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    ABSTRACT: Constipation is a common problem, which may be due to slow transit or faecal evacuation disorders. Though the screening test of colonic transit study using radio-opaque markers given at 0, 24 and 48 hours followed by abdominal X-ray at 72 hours is a good protocol in the West, it is not suitable for Indians who have a rapid gut transit. Nine patients with adult Hirschsprung disease, 11 with chronic intestinal pseudo-obstruction diagnosed using standard investigations and 11 healthy subjects were evaluated by colonic transit study using radio-opaque markers (SGmark), 20 each at O, 12 and 24 hours followed by an abdominal X-ray at 36 and 60 hours. The cut-off was determined by using receiver operating characteristic (ROC) curves, and sensitivity, specificity, positive and negative predictive values and diagnostic accuracy were determined. The total number of markers retained in the abdomen and those in the right segment at 36 hours in patients with Hirschsprung disease and chronic intestinal pseudo-obstruction was higher than that in healthy subjects though the number in the left and rectosigmoid segments were comparable. The abdominal X-ray at 60 hours, total number of markers and number in all segments were higher in patients with Hirschsprung disease and chronic intestinal pseudoobstruction than in healthy subjects. The best cut-off by ROC curves at 36 and 60 hours was 30 and 14 markers, respectively. The sensitivity, specificity, positive and negative predictive values, diagnostic accuracy and area under the ROC curve at 36 hours were 90%, 82%, 90%, 82%, 87% and 0.9, respectively; the corresponding values at 60 hours were 95%, 100%, 100%, 92%, 97% and 0.99, respectively. Using the proposed protocol, the colonic transit study is able to distinguish patients with specific motility disorders causing constipation such as Hirschsprung disease and chronic intestinal pseudo-obstruction from healthy subjects with reasonable sensitivity and specificity, and shows that an abdominal X-ray at 60 hours is better than one at 36 hours.
    The National medical journal of India 11/2006; 20(5):225-9. · 0.91 Impact Factor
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    ABSTRACT: Outlet dysfunction is responsible for 25% of all cases of chronic constipation. The aim of this article was to report our outcomes and investigate the efficacy of the different treatments that we have adopted to solve it. One hundred and twenty-six patients were treated with either surgery and/or biofeedback therapy. Ninety-seven of the 126 patients underwent surgery; 48 with hidden rectal prolapse: 44 underwent a stapled transanal rectal resection using a double stapler PPH-01 and 4 a single stapler PPH-01; 31 with rectocele and 18 with both hidden rectal prolapse and rectocele, respectively, underwent a stapled transanal rectal resection using a double stapler PPH-01. Thirteen of 97 patients showing outlet dysfunction in spite of surgery progressed to biofeedback therapy. 29 of the 126 patients were treated with biofeedback training only. Surgery helped 51.6% of treated for rectocele, 75% of those treated for hidden rectal prolapse, and 78% of patients treated for both rectocele and hidden rectal prolapse, respectively. Approximately 80% of patients treated with biofeedback alone and 67.8% of those treated with both surgery and biofeedback reported an improvement, respectively. Treatment of the outlet dysfunction can be difficult. The therapeutic option chosen for each subject in spite of a careful functional patient examination may not prove to be the most appropriate one. Our experience suggests that the surgery of the obstructed defecation could achieve better outcomes if a course of biofeedback therapy precedes it, above all in patients with both organic and functional disorders, and the repair of rectocele with stapled transanal rectal resection fails to resolve the outlet dysfunction in several cases.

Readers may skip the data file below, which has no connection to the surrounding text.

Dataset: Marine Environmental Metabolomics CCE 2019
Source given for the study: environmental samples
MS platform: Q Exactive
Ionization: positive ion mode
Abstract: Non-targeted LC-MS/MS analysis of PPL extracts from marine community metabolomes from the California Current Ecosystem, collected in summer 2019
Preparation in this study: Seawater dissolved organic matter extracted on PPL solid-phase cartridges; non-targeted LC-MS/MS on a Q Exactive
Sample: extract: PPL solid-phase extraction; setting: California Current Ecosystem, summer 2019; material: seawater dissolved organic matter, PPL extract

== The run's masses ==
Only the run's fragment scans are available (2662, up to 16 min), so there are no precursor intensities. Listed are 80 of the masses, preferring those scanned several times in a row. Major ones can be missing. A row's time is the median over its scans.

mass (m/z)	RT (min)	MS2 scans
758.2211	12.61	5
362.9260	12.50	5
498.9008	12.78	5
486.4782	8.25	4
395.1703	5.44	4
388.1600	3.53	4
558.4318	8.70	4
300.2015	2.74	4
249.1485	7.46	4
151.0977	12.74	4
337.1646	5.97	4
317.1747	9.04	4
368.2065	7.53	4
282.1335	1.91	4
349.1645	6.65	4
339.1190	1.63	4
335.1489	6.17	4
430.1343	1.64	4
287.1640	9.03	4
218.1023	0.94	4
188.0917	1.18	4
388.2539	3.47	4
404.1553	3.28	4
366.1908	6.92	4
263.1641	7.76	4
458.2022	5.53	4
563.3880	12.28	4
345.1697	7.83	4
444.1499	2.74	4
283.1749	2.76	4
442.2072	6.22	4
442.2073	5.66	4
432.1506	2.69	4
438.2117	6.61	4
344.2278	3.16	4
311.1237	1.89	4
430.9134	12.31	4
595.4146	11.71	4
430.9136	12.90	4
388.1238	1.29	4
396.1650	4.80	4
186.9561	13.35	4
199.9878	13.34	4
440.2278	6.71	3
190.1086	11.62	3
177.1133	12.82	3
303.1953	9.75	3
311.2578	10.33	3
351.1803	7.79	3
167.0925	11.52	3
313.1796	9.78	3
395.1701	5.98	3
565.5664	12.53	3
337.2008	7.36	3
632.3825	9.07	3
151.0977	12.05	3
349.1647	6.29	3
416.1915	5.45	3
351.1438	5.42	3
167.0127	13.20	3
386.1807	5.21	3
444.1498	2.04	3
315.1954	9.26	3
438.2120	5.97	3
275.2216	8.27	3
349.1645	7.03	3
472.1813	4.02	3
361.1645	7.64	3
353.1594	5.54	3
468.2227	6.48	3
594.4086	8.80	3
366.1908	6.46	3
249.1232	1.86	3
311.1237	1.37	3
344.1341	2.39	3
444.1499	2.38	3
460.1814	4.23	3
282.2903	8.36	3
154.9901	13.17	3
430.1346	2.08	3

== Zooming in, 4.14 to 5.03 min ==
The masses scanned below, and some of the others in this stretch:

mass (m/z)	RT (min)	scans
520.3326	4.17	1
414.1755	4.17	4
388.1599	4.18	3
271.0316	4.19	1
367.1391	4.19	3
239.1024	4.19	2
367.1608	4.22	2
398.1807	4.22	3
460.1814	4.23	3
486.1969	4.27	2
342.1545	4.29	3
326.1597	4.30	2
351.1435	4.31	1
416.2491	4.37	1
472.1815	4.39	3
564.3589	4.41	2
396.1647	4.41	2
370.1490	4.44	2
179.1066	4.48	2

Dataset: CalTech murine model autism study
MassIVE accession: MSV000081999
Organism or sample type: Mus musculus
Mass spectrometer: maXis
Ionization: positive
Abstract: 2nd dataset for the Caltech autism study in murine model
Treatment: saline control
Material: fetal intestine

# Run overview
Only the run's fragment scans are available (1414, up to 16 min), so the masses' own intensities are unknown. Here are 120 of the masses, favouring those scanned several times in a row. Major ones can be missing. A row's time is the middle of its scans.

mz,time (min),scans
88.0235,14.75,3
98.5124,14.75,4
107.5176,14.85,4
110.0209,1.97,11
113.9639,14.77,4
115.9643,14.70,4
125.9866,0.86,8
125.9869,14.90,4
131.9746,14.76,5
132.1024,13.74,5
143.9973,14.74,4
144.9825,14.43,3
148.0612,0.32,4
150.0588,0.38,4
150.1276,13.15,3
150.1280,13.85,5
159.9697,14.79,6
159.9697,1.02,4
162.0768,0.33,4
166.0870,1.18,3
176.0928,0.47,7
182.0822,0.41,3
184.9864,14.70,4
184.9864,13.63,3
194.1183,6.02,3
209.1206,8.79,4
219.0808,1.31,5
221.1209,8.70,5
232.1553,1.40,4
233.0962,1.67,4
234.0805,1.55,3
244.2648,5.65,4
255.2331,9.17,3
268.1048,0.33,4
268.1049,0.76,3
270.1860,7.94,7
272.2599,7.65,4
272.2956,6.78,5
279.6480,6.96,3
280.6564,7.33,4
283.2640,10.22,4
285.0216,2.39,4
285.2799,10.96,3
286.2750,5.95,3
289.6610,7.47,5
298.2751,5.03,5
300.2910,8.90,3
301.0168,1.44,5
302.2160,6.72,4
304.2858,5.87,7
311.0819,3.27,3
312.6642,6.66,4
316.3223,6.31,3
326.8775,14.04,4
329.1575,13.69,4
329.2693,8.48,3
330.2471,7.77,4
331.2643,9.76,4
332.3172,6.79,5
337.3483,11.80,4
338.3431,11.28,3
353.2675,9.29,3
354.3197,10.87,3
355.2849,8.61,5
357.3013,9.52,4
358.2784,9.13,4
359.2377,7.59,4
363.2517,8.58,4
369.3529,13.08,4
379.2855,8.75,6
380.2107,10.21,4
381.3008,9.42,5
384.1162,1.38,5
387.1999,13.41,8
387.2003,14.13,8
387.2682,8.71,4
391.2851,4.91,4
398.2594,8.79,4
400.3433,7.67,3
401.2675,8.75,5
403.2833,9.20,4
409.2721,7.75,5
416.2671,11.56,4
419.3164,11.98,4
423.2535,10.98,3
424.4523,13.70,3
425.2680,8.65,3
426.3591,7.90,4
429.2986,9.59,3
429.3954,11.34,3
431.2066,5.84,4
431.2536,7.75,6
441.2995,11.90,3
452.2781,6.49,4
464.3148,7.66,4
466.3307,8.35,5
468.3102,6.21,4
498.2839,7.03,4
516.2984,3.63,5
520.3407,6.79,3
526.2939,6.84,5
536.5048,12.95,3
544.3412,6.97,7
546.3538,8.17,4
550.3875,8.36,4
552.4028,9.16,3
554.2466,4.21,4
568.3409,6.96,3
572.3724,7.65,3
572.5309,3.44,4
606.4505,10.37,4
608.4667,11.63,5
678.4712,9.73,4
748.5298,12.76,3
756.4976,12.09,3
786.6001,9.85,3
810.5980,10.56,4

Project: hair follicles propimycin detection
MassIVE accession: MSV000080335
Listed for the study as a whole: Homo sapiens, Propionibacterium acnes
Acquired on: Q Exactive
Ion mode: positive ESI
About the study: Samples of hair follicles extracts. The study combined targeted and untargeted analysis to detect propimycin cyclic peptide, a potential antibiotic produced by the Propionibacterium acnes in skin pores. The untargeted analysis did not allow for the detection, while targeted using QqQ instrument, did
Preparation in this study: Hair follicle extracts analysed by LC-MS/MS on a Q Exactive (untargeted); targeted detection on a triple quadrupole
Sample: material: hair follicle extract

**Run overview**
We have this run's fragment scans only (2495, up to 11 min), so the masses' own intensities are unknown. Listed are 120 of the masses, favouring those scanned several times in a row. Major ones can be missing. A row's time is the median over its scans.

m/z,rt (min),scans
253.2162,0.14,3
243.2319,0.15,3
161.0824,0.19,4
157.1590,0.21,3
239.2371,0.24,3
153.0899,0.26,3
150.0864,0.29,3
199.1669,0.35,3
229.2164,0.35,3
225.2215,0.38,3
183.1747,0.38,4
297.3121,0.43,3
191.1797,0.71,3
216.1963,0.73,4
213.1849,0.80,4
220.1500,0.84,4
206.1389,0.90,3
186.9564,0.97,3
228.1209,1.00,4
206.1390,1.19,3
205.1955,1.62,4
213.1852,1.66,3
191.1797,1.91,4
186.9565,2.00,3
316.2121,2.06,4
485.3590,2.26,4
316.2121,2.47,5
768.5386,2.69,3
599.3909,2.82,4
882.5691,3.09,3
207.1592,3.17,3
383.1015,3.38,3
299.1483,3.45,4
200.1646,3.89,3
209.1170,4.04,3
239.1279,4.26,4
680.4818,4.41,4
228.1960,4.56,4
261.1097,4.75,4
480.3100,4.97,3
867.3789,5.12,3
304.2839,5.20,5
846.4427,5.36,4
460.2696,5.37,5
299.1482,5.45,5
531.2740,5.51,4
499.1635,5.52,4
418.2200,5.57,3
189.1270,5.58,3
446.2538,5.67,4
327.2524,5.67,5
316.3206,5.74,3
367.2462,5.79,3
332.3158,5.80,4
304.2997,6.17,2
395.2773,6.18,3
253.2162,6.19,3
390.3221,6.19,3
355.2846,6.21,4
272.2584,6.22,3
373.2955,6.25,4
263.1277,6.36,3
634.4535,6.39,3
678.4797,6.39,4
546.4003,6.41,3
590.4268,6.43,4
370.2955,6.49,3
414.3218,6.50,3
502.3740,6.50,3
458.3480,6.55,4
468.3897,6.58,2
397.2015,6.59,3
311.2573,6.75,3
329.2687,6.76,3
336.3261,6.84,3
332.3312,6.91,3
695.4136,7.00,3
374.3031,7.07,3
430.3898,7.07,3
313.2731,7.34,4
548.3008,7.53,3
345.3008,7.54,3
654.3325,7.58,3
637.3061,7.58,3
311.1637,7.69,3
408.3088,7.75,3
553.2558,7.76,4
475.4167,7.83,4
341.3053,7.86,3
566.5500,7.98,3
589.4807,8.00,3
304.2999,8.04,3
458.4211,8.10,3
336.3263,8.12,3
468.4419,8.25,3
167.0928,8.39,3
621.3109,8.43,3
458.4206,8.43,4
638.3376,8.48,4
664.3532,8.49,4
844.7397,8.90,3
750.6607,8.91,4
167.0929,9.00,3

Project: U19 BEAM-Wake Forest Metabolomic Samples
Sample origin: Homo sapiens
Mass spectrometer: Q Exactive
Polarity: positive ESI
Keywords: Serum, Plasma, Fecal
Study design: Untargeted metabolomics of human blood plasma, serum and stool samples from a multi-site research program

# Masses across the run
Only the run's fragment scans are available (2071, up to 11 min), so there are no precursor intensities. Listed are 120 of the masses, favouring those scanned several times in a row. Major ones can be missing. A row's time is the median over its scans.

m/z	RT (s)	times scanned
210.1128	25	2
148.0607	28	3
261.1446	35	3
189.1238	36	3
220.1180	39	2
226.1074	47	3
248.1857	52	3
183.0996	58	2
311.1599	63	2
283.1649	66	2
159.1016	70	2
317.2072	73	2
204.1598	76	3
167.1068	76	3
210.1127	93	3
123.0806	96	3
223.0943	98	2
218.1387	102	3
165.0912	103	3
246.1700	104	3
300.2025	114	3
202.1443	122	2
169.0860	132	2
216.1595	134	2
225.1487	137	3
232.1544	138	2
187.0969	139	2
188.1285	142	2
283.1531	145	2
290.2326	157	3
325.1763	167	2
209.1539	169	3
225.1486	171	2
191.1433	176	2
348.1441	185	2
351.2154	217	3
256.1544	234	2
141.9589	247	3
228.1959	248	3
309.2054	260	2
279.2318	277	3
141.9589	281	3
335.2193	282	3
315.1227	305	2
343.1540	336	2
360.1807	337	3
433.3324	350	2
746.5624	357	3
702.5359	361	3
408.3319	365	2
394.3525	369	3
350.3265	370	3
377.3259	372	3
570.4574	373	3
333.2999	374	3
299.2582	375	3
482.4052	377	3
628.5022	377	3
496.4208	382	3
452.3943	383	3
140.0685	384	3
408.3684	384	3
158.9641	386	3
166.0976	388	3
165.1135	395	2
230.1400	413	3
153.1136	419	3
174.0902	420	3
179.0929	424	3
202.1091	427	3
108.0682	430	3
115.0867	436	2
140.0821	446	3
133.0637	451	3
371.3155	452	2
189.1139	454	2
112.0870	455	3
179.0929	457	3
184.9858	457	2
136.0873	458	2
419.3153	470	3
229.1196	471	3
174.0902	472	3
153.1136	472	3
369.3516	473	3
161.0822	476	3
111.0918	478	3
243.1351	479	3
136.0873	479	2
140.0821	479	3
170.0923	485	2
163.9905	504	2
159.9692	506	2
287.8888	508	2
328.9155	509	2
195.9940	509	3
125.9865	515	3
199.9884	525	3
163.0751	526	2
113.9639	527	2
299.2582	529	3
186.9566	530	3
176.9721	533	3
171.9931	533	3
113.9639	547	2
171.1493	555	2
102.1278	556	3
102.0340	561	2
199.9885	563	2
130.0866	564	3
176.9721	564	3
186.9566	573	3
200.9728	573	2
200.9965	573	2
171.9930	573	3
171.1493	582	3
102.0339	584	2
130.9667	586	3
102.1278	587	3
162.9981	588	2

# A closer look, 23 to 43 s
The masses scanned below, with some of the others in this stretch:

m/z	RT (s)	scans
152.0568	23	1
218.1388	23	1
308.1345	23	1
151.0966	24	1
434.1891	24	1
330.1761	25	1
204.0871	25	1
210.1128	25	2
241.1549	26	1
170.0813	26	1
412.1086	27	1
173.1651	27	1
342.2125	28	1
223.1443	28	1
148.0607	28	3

Chirurgia italiana 01/2008; 60(4):509-18.